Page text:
BRIDGES connects helping professionals and builds collaboration so that together we break down barriers to providing quality services to Deaf survivors.

Deaf, DeafBlind and hard of hearing (D/DB/HOH) survivors of domestic violence often struggle to get the help they need from many service providers. Survivors encounter serious barriers to communication as well as a lack of understanding of Deaf culture from traditional victim service providers. They also experience ineffective intervention for domestic violence issues within organizations dedicated to serving people with disabilities or Deaf people.

BRIDGES connects helping professionals and builds collaboration so that together we can break down barriers and meet the unique needs of D/DB/HOH survivors. Our co-advocacy approach works in tandem with your program and survivors—bridging the gaps and helping your program navigate challenges and barriers to providing effective services. If your program wants to partner with BRIDGES or needs assistance in working with D/DB/HOH survivors of domestic violence, please contact us today.

You can also take simple steps to learn more about what works and get practical resources and tools to strengthen your program’s work with D/DB/HOH survivors of domestic violence. The information below shares some key things to keep in mind about Deaf culture, communication and how to be an effective ally.

Understanding Deaf Culture

Many Deaf and hard of hearing people identify as members of a distinct cultural group in the United States. Like any other culture, Deaf culture has its own values, norms, community institutions and history that are important to understand and incorporate when serving Deaf survivors.

Deaf victims of domestic violence often face unique circumstances:
  • Many Deaf/HOH people don’t identify as having a disability or as experiencing a limitation.
  • They identify as a member of a cultural and linguistic group.
  • Deaf culture is based on a shared language (ASL) and the common experience of being Deaf in a hearing society.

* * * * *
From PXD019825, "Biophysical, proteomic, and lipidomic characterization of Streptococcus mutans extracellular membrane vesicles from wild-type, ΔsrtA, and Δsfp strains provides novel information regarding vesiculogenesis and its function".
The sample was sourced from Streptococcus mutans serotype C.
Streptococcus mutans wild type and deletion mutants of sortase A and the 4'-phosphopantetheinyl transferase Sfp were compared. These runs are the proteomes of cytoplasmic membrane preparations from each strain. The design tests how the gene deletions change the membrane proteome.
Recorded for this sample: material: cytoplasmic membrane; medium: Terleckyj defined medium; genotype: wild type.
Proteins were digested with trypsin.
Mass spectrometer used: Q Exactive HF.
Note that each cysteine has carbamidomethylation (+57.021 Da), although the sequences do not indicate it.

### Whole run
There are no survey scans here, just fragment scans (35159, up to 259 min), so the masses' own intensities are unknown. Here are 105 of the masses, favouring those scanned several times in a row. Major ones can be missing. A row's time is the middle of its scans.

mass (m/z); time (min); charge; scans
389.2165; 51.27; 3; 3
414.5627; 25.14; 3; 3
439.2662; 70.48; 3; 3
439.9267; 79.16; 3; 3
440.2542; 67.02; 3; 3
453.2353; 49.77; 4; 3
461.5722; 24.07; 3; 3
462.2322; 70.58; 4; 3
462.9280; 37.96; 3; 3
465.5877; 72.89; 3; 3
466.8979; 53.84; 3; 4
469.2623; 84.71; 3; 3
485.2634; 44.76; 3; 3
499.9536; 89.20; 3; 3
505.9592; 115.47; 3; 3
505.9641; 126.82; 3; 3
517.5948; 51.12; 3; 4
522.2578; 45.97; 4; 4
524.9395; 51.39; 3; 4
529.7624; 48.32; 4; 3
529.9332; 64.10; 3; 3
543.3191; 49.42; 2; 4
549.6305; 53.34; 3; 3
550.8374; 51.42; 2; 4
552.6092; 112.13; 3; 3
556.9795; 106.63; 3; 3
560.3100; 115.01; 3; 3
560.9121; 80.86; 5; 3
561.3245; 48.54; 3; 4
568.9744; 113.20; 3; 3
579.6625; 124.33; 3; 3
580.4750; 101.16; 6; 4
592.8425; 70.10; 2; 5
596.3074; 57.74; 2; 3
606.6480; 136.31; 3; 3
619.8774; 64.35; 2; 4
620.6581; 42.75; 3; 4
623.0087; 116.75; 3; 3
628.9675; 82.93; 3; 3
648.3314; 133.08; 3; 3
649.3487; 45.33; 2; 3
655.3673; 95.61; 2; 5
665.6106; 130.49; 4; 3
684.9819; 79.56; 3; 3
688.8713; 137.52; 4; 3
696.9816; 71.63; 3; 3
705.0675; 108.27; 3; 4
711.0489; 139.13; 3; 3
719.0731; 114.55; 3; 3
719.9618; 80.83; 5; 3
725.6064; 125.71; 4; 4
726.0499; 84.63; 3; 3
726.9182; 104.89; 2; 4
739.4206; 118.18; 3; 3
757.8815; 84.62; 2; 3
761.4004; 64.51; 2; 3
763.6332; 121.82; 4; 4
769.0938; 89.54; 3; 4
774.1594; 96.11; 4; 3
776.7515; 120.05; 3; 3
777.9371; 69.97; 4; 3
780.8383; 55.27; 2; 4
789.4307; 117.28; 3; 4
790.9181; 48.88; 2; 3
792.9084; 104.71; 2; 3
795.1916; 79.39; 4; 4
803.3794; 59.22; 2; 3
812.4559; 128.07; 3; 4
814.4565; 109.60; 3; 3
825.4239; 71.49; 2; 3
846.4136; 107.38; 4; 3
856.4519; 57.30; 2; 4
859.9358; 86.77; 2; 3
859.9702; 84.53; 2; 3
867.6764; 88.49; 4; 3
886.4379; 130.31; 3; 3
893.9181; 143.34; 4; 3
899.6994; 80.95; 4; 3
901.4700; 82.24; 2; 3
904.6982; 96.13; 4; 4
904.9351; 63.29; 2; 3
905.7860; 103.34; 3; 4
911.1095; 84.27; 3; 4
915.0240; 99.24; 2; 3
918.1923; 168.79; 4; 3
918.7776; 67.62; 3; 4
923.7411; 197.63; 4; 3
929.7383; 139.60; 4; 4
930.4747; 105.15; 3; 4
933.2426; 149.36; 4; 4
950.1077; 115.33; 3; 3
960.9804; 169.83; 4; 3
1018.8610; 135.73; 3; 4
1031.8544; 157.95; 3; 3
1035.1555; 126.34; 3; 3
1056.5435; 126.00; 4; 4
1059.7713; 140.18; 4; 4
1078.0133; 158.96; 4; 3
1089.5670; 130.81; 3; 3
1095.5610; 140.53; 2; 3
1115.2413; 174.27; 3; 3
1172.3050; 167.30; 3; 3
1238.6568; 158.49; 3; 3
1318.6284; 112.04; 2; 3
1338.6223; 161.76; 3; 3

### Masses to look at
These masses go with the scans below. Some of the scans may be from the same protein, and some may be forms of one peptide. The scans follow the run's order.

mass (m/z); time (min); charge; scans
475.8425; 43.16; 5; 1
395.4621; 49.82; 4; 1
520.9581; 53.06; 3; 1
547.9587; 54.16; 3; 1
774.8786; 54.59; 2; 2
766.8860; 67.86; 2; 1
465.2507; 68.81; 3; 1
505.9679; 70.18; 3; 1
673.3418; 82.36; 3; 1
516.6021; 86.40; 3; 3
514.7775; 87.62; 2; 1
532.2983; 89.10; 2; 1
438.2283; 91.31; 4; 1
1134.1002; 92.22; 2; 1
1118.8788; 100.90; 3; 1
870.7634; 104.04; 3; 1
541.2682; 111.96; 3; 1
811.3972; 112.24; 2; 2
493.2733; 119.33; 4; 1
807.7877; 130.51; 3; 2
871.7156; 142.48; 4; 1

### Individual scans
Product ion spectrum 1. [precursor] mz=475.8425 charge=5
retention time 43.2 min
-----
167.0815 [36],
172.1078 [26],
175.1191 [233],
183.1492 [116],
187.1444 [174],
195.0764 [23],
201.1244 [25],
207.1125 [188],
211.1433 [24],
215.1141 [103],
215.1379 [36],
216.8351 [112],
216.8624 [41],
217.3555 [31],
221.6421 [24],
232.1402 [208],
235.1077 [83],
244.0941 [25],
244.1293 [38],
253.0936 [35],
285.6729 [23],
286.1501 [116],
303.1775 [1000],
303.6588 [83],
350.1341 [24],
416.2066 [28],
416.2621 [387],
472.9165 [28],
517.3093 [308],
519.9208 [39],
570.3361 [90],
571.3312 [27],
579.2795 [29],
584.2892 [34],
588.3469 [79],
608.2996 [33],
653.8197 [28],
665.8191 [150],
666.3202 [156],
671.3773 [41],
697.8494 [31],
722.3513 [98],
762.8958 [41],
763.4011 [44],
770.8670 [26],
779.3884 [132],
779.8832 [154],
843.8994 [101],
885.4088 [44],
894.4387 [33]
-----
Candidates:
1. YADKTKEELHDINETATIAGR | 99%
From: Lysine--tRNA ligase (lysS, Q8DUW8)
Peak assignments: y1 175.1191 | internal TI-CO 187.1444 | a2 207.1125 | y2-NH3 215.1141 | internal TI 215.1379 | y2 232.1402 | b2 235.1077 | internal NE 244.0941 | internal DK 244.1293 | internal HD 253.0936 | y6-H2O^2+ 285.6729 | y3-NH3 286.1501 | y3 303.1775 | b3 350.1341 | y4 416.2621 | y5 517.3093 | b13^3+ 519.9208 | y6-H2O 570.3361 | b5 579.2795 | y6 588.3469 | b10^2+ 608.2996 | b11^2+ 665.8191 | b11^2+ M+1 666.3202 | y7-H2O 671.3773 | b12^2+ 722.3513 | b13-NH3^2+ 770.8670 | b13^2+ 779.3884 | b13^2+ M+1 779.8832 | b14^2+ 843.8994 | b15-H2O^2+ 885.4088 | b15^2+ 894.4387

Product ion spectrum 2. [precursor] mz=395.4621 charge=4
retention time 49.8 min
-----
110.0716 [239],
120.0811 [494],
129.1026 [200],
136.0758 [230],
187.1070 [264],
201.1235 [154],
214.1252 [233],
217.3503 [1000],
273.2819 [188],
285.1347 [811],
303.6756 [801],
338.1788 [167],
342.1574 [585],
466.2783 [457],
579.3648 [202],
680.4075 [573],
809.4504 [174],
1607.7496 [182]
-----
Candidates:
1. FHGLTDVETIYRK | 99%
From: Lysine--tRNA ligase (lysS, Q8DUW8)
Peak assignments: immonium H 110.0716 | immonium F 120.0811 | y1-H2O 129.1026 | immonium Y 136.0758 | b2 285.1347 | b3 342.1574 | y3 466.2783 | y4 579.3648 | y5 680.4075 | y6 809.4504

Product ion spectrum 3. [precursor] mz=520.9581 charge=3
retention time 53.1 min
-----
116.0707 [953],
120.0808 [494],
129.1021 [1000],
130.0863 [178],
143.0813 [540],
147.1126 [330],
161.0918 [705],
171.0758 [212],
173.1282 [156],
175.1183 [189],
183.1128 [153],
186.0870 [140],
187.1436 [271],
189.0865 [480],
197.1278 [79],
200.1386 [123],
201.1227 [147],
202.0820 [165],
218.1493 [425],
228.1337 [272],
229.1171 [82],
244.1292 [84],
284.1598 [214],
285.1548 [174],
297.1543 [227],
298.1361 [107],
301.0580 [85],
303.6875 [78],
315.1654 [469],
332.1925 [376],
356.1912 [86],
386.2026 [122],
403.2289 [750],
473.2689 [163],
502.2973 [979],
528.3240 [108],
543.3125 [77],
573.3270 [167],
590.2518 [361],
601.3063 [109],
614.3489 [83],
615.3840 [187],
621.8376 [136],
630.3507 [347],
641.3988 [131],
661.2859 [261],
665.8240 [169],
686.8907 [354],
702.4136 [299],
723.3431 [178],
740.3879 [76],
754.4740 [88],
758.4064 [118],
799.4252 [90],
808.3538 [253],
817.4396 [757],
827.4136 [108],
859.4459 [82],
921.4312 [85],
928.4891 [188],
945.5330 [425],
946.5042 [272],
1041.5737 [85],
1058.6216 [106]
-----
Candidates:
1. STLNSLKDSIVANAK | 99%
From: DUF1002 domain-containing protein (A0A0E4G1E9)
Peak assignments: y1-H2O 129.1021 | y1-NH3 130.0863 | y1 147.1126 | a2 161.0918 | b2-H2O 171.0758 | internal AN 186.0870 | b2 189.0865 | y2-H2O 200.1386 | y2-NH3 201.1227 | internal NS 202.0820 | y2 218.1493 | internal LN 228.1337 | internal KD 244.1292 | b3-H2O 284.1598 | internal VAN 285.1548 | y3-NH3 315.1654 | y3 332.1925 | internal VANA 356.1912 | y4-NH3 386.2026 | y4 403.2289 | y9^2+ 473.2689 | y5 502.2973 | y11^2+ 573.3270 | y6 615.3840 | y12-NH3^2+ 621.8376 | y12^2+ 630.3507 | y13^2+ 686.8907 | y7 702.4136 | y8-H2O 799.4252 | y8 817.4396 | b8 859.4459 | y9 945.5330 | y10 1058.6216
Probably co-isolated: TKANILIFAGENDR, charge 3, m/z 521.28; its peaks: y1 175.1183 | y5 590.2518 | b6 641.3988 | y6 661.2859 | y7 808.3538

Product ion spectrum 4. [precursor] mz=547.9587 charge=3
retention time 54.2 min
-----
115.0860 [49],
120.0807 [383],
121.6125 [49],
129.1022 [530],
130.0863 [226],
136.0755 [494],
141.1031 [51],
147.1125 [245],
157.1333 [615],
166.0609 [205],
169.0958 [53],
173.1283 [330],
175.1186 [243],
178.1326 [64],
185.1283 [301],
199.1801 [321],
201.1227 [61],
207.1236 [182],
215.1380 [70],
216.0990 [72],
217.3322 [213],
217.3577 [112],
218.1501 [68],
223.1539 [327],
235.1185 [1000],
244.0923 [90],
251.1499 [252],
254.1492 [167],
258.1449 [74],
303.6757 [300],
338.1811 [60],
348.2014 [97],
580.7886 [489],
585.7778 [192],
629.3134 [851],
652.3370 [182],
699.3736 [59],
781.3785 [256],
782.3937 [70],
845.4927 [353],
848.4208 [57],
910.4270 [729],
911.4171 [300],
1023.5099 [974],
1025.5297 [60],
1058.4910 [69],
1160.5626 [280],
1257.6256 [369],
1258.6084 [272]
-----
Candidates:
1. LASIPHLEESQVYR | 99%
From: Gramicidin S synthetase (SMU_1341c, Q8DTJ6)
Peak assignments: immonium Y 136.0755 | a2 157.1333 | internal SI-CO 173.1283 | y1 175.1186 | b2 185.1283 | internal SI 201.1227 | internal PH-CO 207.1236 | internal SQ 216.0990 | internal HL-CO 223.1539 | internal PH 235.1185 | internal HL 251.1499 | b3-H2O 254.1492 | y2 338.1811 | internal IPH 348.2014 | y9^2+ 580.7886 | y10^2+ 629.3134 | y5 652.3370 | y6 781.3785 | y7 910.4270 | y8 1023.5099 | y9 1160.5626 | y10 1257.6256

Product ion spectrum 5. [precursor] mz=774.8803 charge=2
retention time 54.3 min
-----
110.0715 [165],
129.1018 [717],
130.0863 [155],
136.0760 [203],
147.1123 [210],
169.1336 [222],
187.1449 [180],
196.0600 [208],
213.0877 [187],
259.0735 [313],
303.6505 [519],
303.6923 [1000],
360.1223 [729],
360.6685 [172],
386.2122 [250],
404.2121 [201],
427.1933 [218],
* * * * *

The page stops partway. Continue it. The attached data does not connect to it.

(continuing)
• Deaf culture has its own values, norms, community institutions and history

As with any culture, Deaf culture is learned and passed down from generation to generation. Most cultures are passed down within families. However, because 90 percent of Deaf people are born to hearing parents, only a small percentage of Deaf people learn their culture from their family. As a result, most Deaf people learn their culture through interactions with their peers and other Deaf people – often in Deaf schools and other community institutions.

Key Parts of Deaf Culture

The primary language for Deaf individuals in the U.S. is American Sign Language (ASL).

  • American Sign Language and other countries’ sign languages have grammar and syntax (word order) that differ greatly from spoken and written languages, including English.
  • English may be a second language for many Deaf individuals.
  • Not all Deaf individuals use ASL, and ASL differs slightly by region of the United States.
  • ASL is a visual language:
    • Eye contact is extremely important; breaking eye contact or no eye contact may seem like you are ignoring a Deaf person.
    • Facial expressions and body language are very important to ASL.
    • Deaf people are skilled at using and reading nonverbal communication cues.

Community institutions have played a critical role in the formation of the Deaf community and Deaf culture.

  • Examples: Deaf schools, clubs, theater, athletic and political organizations.
  • Serve as places for Deaf people to meet and share information and ideas, offer support and socialize.
  • May offer the first real chance to meet other people like themselves and feel part of a community.
  • Offer a chance to learn Deaf culture and develop their Deaf identity.

While norms may also vary from community to community and person to person, there are some common norms and etiquette that are helpful to know when working with Deaf people.

  • Maintaining eye contact
  • Being blunt and direct
  • Waving, lightly tapping the shoulder, stamping on the floor and turning the lights on and off to get someone’s attention.
  • More physically active/expressive during conversations.
  • Hugging when greeting or leaving.